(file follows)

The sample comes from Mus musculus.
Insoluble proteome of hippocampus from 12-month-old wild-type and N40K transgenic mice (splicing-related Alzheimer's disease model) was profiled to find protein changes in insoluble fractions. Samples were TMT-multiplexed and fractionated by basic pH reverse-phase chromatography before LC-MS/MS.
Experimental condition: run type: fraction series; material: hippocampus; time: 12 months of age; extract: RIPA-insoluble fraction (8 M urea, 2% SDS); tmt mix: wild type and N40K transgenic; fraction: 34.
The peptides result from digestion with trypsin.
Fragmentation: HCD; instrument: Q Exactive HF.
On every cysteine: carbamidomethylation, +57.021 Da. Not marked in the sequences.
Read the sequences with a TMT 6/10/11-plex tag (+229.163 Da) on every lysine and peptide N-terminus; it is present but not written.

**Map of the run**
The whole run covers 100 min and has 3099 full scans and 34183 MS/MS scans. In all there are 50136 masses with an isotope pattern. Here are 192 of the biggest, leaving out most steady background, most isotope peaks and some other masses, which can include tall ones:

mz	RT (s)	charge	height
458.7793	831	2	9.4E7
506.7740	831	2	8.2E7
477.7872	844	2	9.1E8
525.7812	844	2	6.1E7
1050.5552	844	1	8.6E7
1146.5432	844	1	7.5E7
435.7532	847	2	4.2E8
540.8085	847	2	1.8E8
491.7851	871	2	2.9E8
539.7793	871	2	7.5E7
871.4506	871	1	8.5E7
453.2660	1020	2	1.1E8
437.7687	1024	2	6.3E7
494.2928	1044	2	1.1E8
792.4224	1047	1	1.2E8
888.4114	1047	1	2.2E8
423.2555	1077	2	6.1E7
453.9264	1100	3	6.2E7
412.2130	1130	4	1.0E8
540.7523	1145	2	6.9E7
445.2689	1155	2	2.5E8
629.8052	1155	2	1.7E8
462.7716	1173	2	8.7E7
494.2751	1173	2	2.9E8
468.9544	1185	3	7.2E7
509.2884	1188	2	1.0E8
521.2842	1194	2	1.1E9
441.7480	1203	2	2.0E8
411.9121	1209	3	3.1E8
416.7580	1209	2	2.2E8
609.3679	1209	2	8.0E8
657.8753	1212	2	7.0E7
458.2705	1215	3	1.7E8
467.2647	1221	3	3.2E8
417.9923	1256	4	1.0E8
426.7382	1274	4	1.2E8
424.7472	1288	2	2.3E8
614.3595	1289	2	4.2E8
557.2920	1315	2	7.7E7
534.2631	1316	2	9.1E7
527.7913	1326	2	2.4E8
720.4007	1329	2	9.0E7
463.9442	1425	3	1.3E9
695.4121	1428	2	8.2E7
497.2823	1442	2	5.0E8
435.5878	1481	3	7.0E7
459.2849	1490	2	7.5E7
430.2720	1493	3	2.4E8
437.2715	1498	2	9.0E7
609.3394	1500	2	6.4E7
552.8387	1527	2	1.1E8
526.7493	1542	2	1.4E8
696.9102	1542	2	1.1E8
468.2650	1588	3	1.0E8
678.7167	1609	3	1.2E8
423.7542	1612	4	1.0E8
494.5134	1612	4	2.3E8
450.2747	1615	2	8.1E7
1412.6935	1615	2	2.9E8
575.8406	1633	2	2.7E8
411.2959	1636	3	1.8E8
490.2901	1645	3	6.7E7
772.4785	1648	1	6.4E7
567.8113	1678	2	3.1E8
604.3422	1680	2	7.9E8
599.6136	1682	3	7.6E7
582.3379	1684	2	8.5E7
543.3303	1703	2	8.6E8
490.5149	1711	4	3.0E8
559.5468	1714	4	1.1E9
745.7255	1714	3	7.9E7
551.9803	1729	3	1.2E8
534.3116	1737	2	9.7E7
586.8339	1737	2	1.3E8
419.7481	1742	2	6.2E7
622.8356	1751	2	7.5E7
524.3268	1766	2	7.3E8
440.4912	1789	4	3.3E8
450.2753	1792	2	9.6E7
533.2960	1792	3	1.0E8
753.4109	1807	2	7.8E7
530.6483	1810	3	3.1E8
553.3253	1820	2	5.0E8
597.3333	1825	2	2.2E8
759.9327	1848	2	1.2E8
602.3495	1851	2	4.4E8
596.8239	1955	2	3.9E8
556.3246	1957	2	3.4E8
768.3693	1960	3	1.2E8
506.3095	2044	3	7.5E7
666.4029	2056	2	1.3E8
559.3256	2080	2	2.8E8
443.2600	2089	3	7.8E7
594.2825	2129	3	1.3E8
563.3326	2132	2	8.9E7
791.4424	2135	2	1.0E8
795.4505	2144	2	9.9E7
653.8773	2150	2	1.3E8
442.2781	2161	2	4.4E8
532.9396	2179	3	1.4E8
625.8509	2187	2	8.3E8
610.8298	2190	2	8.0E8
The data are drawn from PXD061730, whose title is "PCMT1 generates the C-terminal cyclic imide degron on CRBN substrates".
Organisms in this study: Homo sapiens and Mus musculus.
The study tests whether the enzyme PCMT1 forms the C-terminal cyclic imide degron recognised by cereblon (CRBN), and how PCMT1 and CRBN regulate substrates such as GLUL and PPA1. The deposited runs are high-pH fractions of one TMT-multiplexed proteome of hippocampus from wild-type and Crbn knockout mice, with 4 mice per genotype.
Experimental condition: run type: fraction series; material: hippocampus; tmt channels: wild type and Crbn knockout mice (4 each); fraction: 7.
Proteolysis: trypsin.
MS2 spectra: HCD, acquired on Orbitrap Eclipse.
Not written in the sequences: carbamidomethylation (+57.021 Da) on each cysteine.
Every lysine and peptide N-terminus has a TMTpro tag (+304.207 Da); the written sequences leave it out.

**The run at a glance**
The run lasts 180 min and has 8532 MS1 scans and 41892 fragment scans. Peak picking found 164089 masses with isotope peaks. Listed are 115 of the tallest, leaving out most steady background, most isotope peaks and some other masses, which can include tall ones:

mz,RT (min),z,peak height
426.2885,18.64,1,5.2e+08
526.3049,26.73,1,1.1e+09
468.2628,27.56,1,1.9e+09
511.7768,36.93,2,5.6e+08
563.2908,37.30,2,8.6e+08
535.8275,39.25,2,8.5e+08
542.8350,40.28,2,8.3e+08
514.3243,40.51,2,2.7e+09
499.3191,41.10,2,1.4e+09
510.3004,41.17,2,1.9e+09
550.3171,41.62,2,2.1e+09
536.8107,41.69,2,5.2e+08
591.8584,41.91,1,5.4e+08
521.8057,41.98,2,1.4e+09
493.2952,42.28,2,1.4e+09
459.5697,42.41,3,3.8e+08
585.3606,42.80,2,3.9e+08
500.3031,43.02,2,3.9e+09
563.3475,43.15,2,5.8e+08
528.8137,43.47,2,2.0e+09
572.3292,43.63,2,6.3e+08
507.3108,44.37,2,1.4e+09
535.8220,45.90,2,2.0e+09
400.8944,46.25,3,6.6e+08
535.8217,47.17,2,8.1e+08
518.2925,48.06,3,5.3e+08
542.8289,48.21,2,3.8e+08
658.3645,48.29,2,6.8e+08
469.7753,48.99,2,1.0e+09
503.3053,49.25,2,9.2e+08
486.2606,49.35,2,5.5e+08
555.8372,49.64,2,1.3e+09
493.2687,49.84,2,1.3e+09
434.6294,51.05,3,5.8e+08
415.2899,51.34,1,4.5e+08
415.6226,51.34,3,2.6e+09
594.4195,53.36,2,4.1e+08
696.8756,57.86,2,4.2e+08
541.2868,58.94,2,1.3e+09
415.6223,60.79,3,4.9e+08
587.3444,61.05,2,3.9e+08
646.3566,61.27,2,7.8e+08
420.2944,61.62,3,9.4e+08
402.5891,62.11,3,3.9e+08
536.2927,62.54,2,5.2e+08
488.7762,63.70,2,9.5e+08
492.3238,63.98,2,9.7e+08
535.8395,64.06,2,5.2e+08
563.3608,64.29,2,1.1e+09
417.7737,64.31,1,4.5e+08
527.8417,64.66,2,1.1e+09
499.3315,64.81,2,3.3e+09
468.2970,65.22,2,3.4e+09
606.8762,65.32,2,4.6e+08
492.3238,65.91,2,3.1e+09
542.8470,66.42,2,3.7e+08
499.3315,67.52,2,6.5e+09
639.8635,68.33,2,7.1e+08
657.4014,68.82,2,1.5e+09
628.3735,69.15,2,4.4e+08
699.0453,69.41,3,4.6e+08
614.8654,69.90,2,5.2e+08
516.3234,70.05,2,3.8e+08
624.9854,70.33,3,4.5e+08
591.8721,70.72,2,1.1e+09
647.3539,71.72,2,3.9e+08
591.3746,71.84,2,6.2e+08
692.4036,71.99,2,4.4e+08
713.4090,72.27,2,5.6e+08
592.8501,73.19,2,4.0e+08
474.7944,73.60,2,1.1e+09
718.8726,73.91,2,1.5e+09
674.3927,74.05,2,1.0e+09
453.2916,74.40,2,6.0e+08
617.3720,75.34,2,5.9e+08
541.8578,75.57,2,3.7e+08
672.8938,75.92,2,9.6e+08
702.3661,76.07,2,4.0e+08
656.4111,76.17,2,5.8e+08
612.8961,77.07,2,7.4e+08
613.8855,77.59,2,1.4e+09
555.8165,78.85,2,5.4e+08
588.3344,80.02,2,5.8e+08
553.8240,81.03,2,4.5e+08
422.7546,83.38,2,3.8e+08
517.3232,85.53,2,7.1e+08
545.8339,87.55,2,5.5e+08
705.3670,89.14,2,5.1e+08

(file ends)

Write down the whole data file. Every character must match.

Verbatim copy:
The sample comes from Mus musculus.
Insoluble proteome of hippocampus from 12-month-old wild-type and N40K transgenic mice (splicing-related Alzheimer's disease model) was profiled to find protein changes in insoluble fractions. Samples were TMT-multiplexed and fractionated by basic pH reverse-phase chromatography before LC-MS/MS.
Experimental condition: run type: fraction series; material: hippocampus; time: 12 months of age; extract: RIPA-insoluble fraction (8 M urea, 2% SDS); tmt mix: wild type and N40K transgenic; fraction: 34.
The peptides result from digestion with trypsin.
Fragmentation: HCD; instrument: Q Exactive HF.
On every cysteine: carbamidomethylation, +57.021 Da. Not marked in the sequences.
Read the sequences with a TMT 6/10/11-plex tag (+229.163 Da) on every lysine and peptide N-terminus; it is present but not written.

**Map of the run**
The whole run covers 100 min and has 3099 full scans and 34183 MS/MS scans. In all there are 50136 masses with an isotope pattern. Here are 192 of the biggest, leaving out most steady background, most isotope peaks and some other masses, which can include tall ones:

mz	RT (s)	charge	height
458.7793	831	2	9.4E7
506.7740	831	2	8.2E7
477.7872	844	2	9.1E8
525.7812	844	2	6.1E7
1050.5552	844	1	8.6E7
1146.5432	844	1	7.5E7
435.7532	847	2	4.2E8
540.8085	847	2	1.8E8
491.7851	871	2	2.9E8
539.7793	871	2	7.5E7
871.4506	871	1	8.5E7
453.2660	1020	2	1.1E8
437.7687	1024	2	6.3E7
494.2928	1044	2	1.1E8
792.4224	1047	1	1.2E8
888.4114	1047	1	2.2E8
423.2555	1077	2	6.1E7
453.9264	1100	3	6.2E7
412.2130	1130	4	1.0E8
540.7523	1145	2	6.9E7
445.2689	1155	2	2.5E8
629.8052	1155	2	1.7E8
462.7716	1173	2	8.7E7
494.2751	1173	2	2.9E8
468.9544	1185	3	7.2E7
509.2884	1188	2	1.0E8
521.2842	1194	2	1.1E9
441.7480	1203	2	2.0E8
411.9121	1209	3	3.1E8
416.7580	1209	2	2.2E8
609.3679	1209	2	8.0E8
657.8753	1212	2	7.0E7
458.2705	1215	3	1.7E8
467.2647	1221	3	3.2E8
417.9923	1256	4	1.0E8
426.7382	1274	4	1.2E8
424.7472	1288	2	2.3E8
614.3595	1289	2	4.2E8
557.2920	1315	2	7.7E7
534.2631	1316	2	9.1E7
527.7913	1326	2	2.4E8
720.4007	1329	2	9.0E7
463.9442	1425	3	1.3E9
695.4121	1428	2	8.2E7
497.2823	1442	2	5.0E8
435.5878	1481	3	7.0E7
459.2849	1490	2	7.5E7
430.2720	1493	3	2.4E8
437.2715	1498	2	9.0E7
609.3394	1500	2	6.4E7
552.8387	1527	2	1.1E8
526.7493	1542	2	1.4E8
696.9102	1542	2	1.1E8
468.2650	1588	3	1.0E8
678.7167	1609	3	1.2E8
423.7542	1612	4	1.0E8
494.5134	1612	4	2.3E8
450.2747	1615	2	8.1E7
1412.6935	1615	2	2.9E8
575.8406	1633	2	2.7E8
411.2959	1636	3	1.8E8
490.2901	1645	3	6.7E7
772.4785	1648	1	6.4E7
567.8113	1678	2	3.1E8
604.3422	1680	2	7.9E8
599.6136	1682	3	7.6E7
582.3379	1684	2	8.5E7
543.3303	1703	2	8.6E8
490.5149	1711	4	3.0E8
559.5468	1714	4	1.1E9
745.7255	1714	3	7.9E7
551.9803	1729	3	1.2E8
534.3116	1737	2	9.7E7
586.8339	1737	2	1.3E8
419.7481	1742	2	6.2E7
622.8356	1751	2	7.5E7
524.3268	1766	2	7.3E8
440.4912	1789	4	3.3E8
450.2753	1792	2	9.6E7
533.2960	1792	3	1.0E8
753.4109	1807	2	7.8E7
530.6483	1810	3	3.1E8
553.3253	1820	2	5.0E8
597.3333	1825	2	2.2E8
759.9327	1848	2	1.2E8
602.3495	1851	2	4.4E8
596.8239	1955	2	3.9E8
556.3246	1957	2	3.4E8
768.3693	1960	3	1.2E8
506.3095	2044	3	7.5E7
666.4029	2056	2	1.3E8
559.3256	2080	2	2.8E8
443.2600	2089	3	7.8E7
594.2825	2129	3	1.3E8
563.3326	2132	2	8.9E7
791.4424	2135	2	1.0E8
795.4505	2144	2	9.9E7
653.8773	2150	2	1.3E8
442.2781	2161	2	4.4E8
532.9396	2179	3	1.4E8
625.8509	2187	2	8.3E8
610.8298	2190	2	8.0E8
The data are drawn from PXD061730, whose title is "PCMT1 generates the C-terminal cyclic imide degron on CRBN substrates".
Organisms in this study: Homo sapiens and Mus musculus.
The study tests whether the enzyme PCMT1 forms the C-terminal cyclic imide degron recognised by cereblon (CRBN), and how PCMT1 and CRBN regulate substrates such as GLUL and PPA1. The deposited runs are high-pH fractions of one TMT-multiplexed proteome of hippocampus from wild-type and Crbn knockout mice, with 4 mice per genotype.
Experimental condition: run type: fraction series; material: hippocampus; tmt channels: wild type and Crbn knockout mice (4 each); fraction: 7.
Proteolysis: trypsin.
MS2 spectra: HCD, acquired on Orbitrap Eclipse.
Not written in the sequences: carbamidomethylation (+57.021 Da) on each cysteine.
Every lysine and peptide N-terminus has a TMTpro tag (+304.207 Da); the written sequences leave it out.

**The run at a glance**
The run lasts 180 min and has 8532 MS1 scans and 41892 fragment scans. Peak picking found 164089 masses with isotope peaks. Listed are 115 of the tallest, leaving out most steady background, most isotope peaks and some other masses, which can include tall ones:

mz,RT (min),z,peak height
426.2885,18.64,1,5.2e+08
526.3049,26.73,1,1.1e+09
468.2628,27.56,1,1.9e+09
511.7768,36.93,2,5.6e+08
563.2908,37.30,2,8.6e+08
535.8275,39.25,2,8.5e+08
542.8350,40.28,2,8.3e+08
514.3243,40.51,2,2.7e+09
499.3191,41.10,2,1.4e+09
510.3004,41.17,2,1.9e+09
550.3171,41.62,2,2.1e+09
536.8107,41.69,2,5.2e+08
591.8584,41.91,1,5.4e+08
521.8057,41.98,2,1.4e+09
493.2952,42.28,2,1.4e+09
459.5697,42.41,3,3.8e+08
585.3606,42.80,2,3.9e+08
500.3031,43.02,2,3.9e+09
563.3475,43.15,2,5.8e+08
528.8137,43.47,2,2.0e+09
572.3292,43.63,2,6.3e+08
507.3108,44.37,2,1.4e+09
535.8220,45.90,2,2.0e+09
400.8944,46.25,3,6.6e+08
535.8217,47.17,2,8.1e+08
518.2925,48.06,3,5.3e+08
542.8289,48.21,2,3.8e+08
658.3645,48.29,2,6.8e+08
469.7753,48.99,2,1.0e+09
503.3053,49.25,2,9.2e+08
486.2606,49.35,2,5.5e+08
555.8372,49.64,2,1.3e+09
493.2687,49.84,2,1.3e+09
434.6294,51.05,3,5.8e+08
415.2899,51.34,1,4.5e+08
415.6226,51.34,3,2.6e+09
594.4195,53.36,2,4.1e+08
696.8756,57.86,2,4.2e+08
541.2868,58.94,2,1.3e+09
415.6223,60.79,3,4.9e+08
587.3444,61.05,2,3.9e+08
646.3566,61.27,2,7.8e+08
420.2944,61.62,3,9.4e+08
402.5891,62.11,3,3.9e+08
536.2927,62.54,2,5.2e+08
488.7762,63.70,2,9.5e+08
492.3238,63.98,2,9.7e+08
535.8395,64.06,2,5.2e+08
563.3608,64.29,2,1.1e+09
417.7737,64.31,1,4.5e+08
527.8417,64.66,2,1.1e+09
499.3315,64.81,2,3.3e+09
468.2970,65.22,2,3.4e+09
606.8762,65.32,2,4.6e+08
492.3238,65.91,2,3.1e+09
542.8470,66.42,2,3.7e+08
499.3315,67.52,2,6.5e+09
639.8635,68.33,2,7.1e+08
657.4014,68.82,2,1.5e+09
628.3735,69.15,2,4.4e+08
699.0453,69.41,3,4.6e+08
614.8654,69.90,2,5.2e+08
516.3234,70.05,2,3.8e+08
624.9854,70.33,3,4.5e+08
591.8721,70.72,2,1.1e+09
647.3539,71.72,2,3.9e+08
591.3746,71.84,2,6.2e+08
692.4036,71.99,2,4.4e+08
713.4090,72.27,2,5.6e+08
592.8501,73.19,2,4.0e+08
474.7944,73.60,2,1.1e+09
718.8726,73.91,2,1.5e+09
674.3927,74.05,2,1.0e+09
453.2916,74.40,2,6.0e+08
617.3720,75.34,2,5.9e+08
541.8578,75.57,2,3.7e+08
672.8938,75.92,2,9.6e+08
702.3661,76.07,2,4.0e+08
656.4111,76.17,2,5.8e+08
612.8961,77.07,2,7.4e+08
613.8855,77.59,2,1.4e+09
555.8165,78.85,2,5.4e+08
588.3344,80.02,2,5.8e+08
553.8240,81.03,2,4.5e+08
422.7546,83.38,2,3.8e+08
517.3232,85.53,2,7.1e+08
545.8339,87.55,2,5.5e+08
705.3670,89.14,2,5.1e+08